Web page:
IELTS® Listening Practice 8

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Listening Script Vocabulary

(Section 4: You will hear a talk on the topic of space management. First, you will have some time to look at questions 32 to 40 [20 seconds]. Listen carefully and answer questions 32 to 40.)

Marketing Consultant:

Good morning everyone. Welcome to the training session on Space Management. What I’m going to talk to you about today is effective space management in supermarkets. Customers’ shopping habits are of great importance to supermarkets, and marketing consultants, like myself, collect this data to help supermarkets plan the best use of space in the stores.

Various research methods have been used to help boost product sales in supermarkets such as – probably the simplest and most direct method – the questionnaire, which collects data from customers about their views on displays and products. This data is then used by shop managers to decide on the best location for each product. Put simply, what to put where.

Controversially, hidden CCTV cameras that map customers’ routes around stores are also a very popular method of data collection. These cameras watch shoppers move through the store and track their physical movements around the aisles, monitoring where they start, what they buy last, which displays attract their attention etc. 

As well as video surveillance, new technology for tracking customers now includes devices such as the eye-movement recorder. This is a device fixed to a headband worn by volunteer shoppers and tracks their eye movements as they walk through the store, noting the most eye-catching areas of shelves and aisles. 

As you can tell, Space Management is a highly sophisticated way of using customer data to plan store layouts in such a way as to maximize profits. Supermarkets are in a position to be able to make huge investments into this kind of technology to find out what sells best and where. For obvious reasons, this data is hugely valuable to retailers.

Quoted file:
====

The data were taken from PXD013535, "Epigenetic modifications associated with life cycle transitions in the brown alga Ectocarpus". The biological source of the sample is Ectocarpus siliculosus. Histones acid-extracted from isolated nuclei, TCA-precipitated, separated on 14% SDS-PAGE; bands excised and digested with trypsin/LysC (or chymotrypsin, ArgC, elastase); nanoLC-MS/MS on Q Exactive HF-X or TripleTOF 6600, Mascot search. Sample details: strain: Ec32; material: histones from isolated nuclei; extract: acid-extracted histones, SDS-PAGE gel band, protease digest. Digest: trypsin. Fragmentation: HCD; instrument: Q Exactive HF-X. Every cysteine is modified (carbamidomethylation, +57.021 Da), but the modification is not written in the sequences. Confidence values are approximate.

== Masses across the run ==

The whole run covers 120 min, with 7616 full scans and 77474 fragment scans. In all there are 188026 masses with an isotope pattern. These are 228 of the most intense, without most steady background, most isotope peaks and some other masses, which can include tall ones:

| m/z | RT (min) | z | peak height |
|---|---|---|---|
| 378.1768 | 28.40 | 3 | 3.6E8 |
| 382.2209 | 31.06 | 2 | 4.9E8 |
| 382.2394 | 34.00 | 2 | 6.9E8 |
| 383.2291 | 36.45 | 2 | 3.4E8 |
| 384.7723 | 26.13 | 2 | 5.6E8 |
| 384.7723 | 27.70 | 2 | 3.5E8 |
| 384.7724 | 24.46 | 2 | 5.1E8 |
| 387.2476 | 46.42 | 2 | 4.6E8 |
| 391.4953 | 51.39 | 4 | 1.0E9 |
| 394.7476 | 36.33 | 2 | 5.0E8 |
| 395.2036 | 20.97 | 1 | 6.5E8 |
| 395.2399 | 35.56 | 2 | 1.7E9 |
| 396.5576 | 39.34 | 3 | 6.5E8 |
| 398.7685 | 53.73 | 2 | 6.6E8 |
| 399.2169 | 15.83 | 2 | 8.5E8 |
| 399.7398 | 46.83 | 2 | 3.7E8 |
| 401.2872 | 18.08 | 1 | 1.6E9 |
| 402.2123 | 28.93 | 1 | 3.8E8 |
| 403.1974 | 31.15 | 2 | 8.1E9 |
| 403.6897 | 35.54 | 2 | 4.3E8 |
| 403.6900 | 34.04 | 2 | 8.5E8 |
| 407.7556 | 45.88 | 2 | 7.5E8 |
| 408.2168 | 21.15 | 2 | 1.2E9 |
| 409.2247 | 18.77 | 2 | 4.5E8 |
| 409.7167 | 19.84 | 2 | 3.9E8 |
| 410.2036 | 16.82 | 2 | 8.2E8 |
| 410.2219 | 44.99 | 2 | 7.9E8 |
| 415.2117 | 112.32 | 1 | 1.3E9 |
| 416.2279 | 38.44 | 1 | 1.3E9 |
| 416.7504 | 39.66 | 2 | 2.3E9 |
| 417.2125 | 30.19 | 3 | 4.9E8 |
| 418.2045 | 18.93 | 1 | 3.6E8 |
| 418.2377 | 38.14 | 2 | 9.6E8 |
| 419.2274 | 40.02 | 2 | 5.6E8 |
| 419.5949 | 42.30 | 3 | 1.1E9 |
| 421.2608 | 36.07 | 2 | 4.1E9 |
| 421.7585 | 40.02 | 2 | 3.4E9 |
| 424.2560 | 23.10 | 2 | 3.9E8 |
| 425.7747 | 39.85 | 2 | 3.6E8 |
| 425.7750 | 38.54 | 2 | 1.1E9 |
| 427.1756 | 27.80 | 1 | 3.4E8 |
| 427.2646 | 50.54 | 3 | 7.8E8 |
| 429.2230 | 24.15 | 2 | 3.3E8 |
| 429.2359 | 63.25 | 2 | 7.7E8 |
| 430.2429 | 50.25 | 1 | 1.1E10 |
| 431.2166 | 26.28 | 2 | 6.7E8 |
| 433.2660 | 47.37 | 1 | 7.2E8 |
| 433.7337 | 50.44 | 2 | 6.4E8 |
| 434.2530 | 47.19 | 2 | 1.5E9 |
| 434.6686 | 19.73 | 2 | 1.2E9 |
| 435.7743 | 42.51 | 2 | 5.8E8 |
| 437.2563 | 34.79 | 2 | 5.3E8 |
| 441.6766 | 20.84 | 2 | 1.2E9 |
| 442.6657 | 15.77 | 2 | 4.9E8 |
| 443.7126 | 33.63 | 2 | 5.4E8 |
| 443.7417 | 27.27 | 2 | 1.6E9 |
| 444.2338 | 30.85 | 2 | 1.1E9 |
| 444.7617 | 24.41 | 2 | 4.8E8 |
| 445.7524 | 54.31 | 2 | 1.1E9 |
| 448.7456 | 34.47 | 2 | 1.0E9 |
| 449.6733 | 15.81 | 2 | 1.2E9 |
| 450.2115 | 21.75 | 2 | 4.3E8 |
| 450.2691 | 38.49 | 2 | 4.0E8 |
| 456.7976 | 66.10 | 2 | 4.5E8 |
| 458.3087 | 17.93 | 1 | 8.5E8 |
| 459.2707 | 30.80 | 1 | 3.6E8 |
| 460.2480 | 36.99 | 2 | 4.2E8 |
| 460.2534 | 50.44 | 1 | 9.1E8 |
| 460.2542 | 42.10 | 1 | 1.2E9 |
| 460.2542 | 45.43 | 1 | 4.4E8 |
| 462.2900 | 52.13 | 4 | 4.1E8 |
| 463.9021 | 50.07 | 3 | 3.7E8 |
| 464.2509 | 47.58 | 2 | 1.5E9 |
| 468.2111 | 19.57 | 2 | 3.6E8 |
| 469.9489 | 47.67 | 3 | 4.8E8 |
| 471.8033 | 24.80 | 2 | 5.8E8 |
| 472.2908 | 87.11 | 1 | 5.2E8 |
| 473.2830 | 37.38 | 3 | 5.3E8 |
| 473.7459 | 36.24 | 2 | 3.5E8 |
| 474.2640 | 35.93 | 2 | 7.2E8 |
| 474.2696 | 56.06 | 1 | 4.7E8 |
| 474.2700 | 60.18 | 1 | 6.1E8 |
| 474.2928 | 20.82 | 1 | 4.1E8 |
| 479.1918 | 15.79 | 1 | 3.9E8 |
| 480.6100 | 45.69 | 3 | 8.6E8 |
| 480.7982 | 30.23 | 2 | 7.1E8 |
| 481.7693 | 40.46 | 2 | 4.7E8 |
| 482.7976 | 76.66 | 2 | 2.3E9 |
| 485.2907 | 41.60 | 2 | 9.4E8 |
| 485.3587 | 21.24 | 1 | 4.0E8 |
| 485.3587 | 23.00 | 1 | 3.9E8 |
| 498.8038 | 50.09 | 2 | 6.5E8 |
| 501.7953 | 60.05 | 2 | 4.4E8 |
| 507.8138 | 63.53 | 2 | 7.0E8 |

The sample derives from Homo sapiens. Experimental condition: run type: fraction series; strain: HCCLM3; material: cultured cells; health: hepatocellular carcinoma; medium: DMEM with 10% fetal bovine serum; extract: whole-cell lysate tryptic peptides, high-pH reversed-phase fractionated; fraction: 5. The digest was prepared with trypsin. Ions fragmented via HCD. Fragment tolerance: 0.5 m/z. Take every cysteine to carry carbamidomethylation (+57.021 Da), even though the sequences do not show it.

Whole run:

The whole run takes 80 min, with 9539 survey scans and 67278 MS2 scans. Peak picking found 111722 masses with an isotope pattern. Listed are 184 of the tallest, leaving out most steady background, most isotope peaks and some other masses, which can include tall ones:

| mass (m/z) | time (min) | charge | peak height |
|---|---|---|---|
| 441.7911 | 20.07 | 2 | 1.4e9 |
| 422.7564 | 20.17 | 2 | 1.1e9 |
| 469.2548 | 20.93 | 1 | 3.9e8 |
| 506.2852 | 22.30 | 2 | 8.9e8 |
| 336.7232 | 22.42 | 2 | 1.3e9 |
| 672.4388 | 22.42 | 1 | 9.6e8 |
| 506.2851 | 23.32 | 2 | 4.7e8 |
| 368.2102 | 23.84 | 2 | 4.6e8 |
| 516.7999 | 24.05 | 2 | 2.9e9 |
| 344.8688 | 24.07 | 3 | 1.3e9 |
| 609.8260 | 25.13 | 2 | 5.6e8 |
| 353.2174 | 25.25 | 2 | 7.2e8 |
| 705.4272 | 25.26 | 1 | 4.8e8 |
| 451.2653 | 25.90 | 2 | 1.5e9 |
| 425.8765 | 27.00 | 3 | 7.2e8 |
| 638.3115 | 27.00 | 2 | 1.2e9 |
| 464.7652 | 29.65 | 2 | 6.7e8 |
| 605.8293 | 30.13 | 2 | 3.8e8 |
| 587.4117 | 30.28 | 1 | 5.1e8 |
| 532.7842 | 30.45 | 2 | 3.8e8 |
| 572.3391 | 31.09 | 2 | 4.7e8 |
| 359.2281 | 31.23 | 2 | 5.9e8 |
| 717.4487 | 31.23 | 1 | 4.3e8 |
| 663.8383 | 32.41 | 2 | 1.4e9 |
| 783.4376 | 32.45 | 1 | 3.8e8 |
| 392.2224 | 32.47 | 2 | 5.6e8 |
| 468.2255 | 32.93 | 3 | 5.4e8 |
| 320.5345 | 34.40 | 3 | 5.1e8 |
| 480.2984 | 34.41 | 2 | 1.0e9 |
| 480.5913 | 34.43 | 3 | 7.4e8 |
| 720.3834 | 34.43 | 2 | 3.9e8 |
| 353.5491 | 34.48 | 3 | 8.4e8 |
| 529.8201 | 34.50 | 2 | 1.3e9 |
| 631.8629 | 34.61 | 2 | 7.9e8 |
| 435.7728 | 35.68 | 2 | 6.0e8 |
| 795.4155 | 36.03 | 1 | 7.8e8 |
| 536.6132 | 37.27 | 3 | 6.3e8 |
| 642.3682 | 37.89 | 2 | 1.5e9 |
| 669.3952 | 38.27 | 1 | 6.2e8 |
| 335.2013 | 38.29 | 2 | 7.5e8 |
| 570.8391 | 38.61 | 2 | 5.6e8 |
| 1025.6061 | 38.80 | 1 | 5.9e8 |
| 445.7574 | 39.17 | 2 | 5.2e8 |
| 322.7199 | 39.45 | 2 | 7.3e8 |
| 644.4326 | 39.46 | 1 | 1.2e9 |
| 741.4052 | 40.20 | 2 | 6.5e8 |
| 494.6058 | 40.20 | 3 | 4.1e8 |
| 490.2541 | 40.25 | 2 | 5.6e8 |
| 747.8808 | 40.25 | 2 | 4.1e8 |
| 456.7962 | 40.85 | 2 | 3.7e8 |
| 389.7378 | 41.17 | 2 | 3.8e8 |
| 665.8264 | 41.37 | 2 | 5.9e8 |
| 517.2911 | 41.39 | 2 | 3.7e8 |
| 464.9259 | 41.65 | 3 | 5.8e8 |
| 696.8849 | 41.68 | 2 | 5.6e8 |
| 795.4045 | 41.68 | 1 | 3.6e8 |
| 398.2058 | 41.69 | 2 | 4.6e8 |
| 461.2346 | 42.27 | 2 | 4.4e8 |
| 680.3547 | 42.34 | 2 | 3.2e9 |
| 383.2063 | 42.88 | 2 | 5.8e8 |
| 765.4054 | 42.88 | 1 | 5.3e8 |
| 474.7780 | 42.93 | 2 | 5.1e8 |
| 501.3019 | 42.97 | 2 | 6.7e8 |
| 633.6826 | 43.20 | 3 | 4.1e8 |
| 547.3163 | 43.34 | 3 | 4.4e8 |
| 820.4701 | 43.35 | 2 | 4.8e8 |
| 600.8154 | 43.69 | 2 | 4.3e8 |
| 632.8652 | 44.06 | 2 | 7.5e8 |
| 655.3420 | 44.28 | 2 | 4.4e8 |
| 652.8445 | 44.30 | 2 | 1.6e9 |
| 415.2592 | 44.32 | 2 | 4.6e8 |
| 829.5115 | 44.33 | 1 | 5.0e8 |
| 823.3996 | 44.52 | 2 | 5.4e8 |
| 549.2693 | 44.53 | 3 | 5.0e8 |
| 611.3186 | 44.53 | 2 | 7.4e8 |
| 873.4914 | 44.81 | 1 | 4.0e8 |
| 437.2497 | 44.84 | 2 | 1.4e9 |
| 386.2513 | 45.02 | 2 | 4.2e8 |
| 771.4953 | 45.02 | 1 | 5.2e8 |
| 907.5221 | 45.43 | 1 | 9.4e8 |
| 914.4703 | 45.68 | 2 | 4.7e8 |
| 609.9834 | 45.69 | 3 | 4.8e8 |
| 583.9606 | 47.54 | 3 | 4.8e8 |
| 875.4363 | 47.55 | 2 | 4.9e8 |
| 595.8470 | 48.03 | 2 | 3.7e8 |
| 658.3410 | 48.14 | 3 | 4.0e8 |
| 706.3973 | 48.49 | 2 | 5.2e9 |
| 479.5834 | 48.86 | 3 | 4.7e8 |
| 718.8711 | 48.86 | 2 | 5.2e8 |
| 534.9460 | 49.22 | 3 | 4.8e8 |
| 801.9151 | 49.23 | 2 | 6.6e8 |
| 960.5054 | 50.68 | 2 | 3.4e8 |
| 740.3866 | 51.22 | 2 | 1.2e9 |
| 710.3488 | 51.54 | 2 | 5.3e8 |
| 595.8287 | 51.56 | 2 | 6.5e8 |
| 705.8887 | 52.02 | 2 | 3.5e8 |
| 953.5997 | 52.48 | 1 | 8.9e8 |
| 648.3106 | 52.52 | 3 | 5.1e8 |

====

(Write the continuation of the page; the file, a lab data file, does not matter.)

An example of the type of technology that is gaining popularity is a computer program known as SpacePlace. This program, and others like it, allow retailers to identify the best location for various products in their stores based on data collected about purchases. The way SpacePlace works is that it collects data from the electronic checkouts where customers pay for their purchases and calculates how well a product is selling in its current position. If a product is not selling as well as expected in its current location, SpacePlace can suggest the most profitable combination of an article and its position in the supermarket. 

So, what do we know about how people behave in supermarkets when they walk down the aisles and select the products they think they need from the shelves? Well, if you look at this plan showing one supermarket aisle and two rows of shelves, you can see that the products located at the top left-hand corner at the beginning of aisles don’t sell well. In tests, secret CCTV cameras filming shoppers moving around a store over a seven-day period show that they tend to walk straight past these areas and move straight to the centre of an aisle. Products located here just don’t attract people’s attention and so they don’t sell well.

When customers stop at the centre of the aisle, they tend to pause and look carefully along the whole length of it, so products placed here sell much better. 

What’s even more interesting for supermarkets is that products placed at the customer’s eye level sell really well. Products here sell fast and so manufacturers are willing to pay a premium price to have their products displayed in these locations, which are known as ‘hotspots’. 

Of course, everyone wants their products to be in a hotspot. But actually, the prime positions in the store are at the ends of the aisles, called the gondola ends, and these are the areas that really attract customers’ attention. New products are often placed here so they are noticed, and manufacturers are charged widely varying prices for this privileged spot. The end of the aisle is also used for promoting special offers, which are found waiting for us as we turn the corner of an aisle.

So, finally, the customer has to pay. Any spot where a supermarket knows a customer will have to stand still and concentrate, even for a short period of time, is good for sales. And this is why the shelves at the checkout are popular with manufacturers of chocolates — the biggest ‘impulse’ food of all.

Hi, there!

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